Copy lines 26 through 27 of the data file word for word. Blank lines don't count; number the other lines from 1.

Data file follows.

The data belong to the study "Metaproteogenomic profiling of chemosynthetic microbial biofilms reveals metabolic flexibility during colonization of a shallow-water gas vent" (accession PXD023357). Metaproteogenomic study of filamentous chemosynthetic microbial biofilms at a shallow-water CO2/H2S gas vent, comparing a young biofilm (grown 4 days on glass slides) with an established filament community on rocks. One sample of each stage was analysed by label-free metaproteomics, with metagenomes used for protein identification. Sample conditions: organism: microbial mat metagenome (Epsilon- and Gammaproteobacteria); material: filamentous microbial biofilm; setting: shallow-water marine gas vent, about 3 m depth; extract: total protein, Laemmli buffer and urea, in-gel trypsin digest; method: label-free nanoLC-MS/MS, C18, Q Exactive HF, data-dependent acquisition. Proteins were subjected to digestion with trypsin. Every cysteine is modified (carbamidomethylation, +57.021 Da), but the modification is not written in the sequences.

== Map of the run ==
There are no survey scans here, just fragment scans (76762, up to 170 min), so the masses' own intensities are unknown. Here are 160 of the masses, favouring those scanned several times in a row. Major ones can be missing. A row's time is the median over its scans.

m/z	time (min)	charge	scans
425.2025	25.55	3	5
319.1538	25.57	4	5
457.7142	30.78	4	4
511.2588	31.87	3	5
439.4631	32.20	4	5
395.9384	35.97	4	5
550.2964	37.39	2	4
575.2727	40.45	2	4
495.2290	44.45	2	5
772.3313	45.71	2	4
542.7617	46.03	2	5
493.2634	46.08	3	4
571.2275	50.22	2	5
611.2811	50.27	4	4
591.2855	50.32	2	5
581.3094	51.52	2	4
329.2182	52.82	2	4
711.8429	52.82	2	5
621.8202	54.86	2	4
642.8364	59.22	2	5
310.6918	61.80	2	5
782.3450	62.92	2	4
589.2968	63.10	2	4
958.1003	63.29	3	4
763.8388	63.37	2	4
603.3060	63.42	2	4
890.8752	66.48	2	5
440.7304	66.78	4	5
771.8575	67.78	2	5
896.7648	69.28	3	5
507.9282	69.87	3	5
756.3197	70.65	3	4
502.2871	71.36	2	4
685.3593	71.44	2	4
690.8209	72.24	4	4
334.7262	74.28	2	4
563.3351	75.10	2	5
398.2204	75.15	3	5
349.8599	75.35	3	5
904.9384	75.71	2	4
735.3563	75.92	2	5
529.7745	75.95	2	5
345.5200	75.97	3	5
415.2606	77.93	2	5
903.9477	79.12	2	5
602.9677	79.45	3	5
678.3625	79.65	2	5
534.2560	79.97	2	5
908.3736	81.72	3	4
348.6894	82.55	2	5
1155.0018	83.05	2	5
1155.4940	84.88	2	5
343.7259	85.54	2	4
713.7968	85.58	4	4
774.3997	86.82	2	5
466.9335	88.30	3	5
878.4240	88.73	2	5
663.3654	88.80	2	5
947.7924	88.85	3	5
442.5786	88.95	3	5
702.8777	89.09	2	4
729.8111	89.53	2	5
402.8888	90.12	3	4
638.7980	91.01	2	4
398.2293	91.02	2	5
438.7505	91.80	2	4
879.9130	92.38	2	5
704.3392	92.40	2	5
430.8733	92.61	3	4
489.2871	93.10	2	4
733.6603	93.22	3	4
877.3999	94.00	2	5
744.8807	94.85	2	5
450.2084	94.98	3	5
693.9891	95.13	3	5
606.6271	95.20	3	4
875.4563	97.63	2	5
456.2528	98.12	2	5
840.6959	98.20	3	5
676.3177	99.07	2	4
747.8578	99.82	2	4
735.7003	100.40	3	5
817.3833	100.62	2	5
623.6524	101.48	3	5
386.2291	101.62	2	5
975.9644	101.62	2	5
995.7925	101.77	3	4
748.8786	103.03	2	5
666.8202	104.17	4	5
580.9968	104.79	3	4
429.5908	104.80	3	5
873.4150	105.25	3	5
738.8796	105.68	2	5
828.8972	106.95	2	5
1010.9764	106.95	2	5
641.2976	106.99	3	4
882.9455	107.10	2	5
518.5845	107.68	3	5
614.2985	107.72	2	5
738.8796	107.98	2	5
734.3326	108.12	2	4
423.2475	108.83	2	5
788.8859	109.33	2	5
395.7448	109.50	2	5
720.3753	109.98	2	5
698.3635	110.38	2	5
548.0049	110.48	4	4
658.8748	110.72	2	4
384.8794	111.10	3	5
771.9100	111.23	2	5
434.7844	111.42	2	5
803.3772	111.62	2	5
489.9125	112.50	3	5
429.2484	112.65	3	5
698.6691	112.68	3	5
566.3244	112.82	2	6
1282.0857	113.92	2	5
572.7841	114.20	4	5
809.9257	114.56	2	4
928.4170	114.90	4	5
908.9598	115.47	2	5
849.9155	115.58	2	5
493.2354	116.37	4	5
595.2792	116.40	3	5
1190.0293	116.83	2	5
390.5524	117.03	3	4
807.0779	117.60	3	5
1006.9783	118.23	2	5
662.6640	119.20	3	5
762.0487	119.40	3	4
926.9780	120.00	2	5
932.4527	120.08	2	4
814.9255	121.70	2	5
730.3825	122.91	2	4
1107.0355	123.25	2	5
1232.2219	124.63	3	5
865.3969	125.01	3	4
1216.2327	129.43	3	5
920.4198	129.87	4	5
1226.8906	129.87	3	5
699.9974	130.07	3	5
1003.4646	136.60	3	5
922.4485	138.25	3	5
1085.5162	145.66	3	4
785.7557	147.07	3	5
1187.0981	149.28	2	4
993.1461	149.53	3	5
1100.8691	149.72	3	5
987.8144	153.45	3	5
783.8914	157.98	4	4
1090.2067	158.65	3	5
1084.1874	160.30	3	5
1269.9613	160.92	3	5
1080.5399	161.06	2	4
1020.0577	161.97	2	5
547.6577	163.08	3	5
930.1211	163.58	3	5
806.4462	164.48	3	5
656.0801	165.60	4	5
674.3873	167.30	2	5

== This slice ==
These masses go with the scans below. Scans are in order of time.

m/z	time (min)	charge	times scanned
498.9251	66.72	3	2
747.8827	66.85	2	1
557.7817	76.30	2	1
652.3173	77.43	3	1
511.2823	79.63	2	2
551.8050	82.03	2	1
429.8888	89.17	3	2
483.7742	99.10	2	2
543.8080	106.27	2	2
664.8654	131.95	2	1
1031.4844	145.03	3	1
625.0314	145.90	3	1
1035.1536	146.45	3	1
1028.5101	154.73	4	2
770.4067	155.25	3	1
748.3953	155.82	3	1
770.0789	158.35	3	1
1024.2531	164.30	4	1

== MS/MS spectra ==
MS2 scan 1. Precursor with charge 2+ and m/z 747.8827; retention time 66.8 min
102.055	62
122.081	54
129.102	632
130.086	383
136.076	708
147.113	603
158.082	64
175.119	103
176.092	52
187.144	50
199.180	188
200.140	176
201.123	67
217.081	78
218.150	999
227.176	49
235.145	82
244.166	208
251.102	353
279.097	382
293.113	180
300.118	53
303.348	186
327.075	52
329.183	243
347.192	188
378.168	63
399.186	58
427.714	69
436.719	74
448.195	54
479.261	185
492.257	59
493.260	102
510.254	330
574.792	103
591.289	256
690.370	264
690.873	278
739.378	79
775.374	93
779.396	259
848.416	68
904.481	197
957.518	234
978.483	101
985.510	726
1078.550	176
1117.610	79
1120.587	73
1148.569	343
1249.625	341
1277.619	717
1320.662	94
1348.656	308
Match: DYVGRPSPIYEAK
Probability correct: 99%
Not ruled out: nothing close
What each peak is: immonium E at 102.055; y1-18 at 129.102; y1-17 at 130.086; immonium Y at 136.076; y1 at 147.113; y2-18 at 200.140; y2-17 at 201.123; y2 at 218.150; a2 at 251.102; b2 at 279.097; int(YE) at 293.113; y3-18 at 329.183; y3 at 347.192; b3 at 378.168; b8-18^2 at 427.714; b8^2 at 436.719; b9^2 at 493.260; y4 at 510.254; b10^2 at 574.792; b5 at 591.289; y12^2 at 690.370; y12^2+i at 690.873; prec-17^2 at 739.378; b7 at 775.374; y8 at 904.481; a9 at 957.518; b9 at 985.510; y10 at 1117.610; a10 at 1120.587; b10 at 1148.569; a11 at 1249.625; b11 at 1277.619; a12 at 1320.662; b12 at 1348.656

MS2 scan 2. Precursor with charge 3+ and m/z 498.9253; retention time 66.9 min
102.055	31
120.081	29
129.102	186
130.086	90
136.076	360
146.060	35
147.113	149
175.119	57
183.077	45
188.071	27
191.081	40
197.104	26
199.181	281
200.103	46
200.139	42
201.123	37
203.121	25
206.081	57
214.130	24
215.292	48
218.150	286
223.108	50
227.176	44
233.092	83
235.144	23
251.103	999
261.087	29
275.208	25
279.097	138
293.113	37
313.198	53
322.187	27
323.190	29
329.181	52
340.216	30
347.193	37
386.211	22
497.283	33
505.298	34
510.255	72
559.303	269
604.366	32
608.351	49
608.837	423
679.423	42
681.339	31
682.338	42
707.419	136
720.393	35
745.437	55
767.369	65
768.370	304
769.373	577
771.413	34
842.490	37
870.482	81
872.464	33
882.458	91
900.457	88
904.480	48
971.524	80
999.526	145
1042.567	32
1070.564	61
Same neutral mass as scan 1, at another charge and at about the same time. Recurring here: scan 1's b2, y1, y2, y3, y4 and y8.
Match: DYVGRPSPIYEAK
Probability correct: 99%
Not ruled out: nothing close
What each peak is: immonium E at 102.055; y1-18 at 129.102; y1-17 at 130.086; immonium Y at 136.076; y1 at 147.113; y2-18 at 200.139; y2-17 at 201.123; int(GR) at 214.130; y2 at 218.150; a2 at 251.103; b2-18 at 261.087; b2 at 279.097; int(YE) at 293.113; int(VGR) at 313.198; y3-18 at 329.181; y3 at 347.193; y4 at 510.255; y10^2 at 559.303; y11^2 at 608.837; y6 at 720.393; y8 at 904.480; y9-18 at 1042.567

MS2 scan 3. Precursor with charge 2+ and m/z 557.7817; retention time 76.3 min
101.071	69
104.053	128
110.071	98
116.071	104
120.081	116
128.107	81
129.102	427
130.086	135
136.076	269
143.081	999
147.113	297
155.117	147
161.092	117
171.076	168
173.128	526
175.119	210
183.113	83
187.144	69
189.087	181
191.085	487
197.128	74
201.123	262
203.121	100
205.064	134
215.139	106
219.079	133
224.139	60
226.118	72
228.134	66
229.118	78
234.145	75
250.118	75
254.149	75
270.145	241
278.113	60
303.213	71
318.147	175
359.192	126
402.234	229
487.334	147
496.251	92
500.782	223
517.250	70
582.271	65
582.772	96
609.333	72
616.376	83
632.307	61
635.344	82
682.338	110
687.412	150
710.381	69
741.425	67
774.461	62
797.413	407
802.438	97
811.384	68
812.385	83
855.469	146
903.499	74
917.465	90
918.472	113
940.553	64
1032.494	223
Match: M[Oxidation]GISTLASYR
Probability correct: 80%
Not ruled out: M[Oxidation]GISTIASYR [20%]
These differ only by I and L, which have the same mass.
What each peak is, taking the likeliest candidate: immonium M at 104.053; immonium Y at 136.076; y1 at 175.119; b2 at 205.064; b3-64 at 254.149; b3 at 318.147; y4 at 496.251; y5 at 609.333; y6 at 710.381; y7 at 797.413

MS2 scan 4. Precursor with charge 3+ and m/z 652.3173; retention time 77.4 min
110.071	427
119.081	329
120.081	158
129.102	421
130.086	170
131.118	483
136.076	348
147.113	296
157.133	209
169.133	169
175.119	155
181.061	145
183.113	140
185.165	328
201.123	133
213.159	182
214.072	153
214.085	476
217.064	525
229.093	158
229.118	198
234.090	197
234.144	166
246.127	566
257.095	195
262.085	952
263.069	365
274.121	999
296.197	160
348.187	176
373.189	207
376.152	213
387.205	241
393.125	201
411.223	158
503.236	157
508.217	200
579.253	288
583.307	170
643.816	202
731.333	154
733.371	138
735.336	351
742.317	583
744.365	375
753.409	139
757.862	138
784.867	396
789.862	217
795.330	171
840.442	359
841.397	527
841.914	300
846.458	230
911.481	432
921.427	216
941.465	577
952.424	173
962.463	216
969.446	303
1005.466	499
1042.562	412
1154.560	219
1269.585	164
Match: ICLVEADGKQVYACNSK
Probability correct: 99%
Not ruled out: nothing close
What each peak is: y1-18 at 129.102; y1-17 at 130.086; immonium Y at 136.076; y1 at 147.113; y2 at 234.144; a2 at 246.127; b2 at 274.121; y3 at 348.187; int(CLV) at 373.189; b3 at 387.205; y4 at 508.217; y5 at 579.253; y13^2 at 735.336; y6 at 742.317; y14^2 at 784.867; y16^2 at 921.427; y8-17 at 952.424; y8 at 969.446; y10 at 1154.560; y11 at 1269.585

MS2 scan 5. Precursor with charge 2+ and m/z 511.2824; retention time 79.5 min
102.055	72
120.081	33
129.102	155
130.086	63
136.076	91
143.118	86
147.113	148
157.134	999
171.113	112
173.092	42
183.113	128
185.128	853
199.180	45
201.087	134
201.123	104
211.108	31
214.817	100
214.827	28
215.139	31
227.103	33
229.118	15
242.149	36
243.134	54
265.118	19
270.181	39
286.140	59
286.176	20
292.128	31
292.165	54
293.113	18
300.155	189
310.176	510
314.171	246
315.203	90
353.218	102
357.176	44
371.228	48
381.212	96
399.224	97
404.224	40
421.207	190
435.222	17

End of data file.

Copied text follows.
782.3450	62.92	2	4
589.2968	63.10	2	4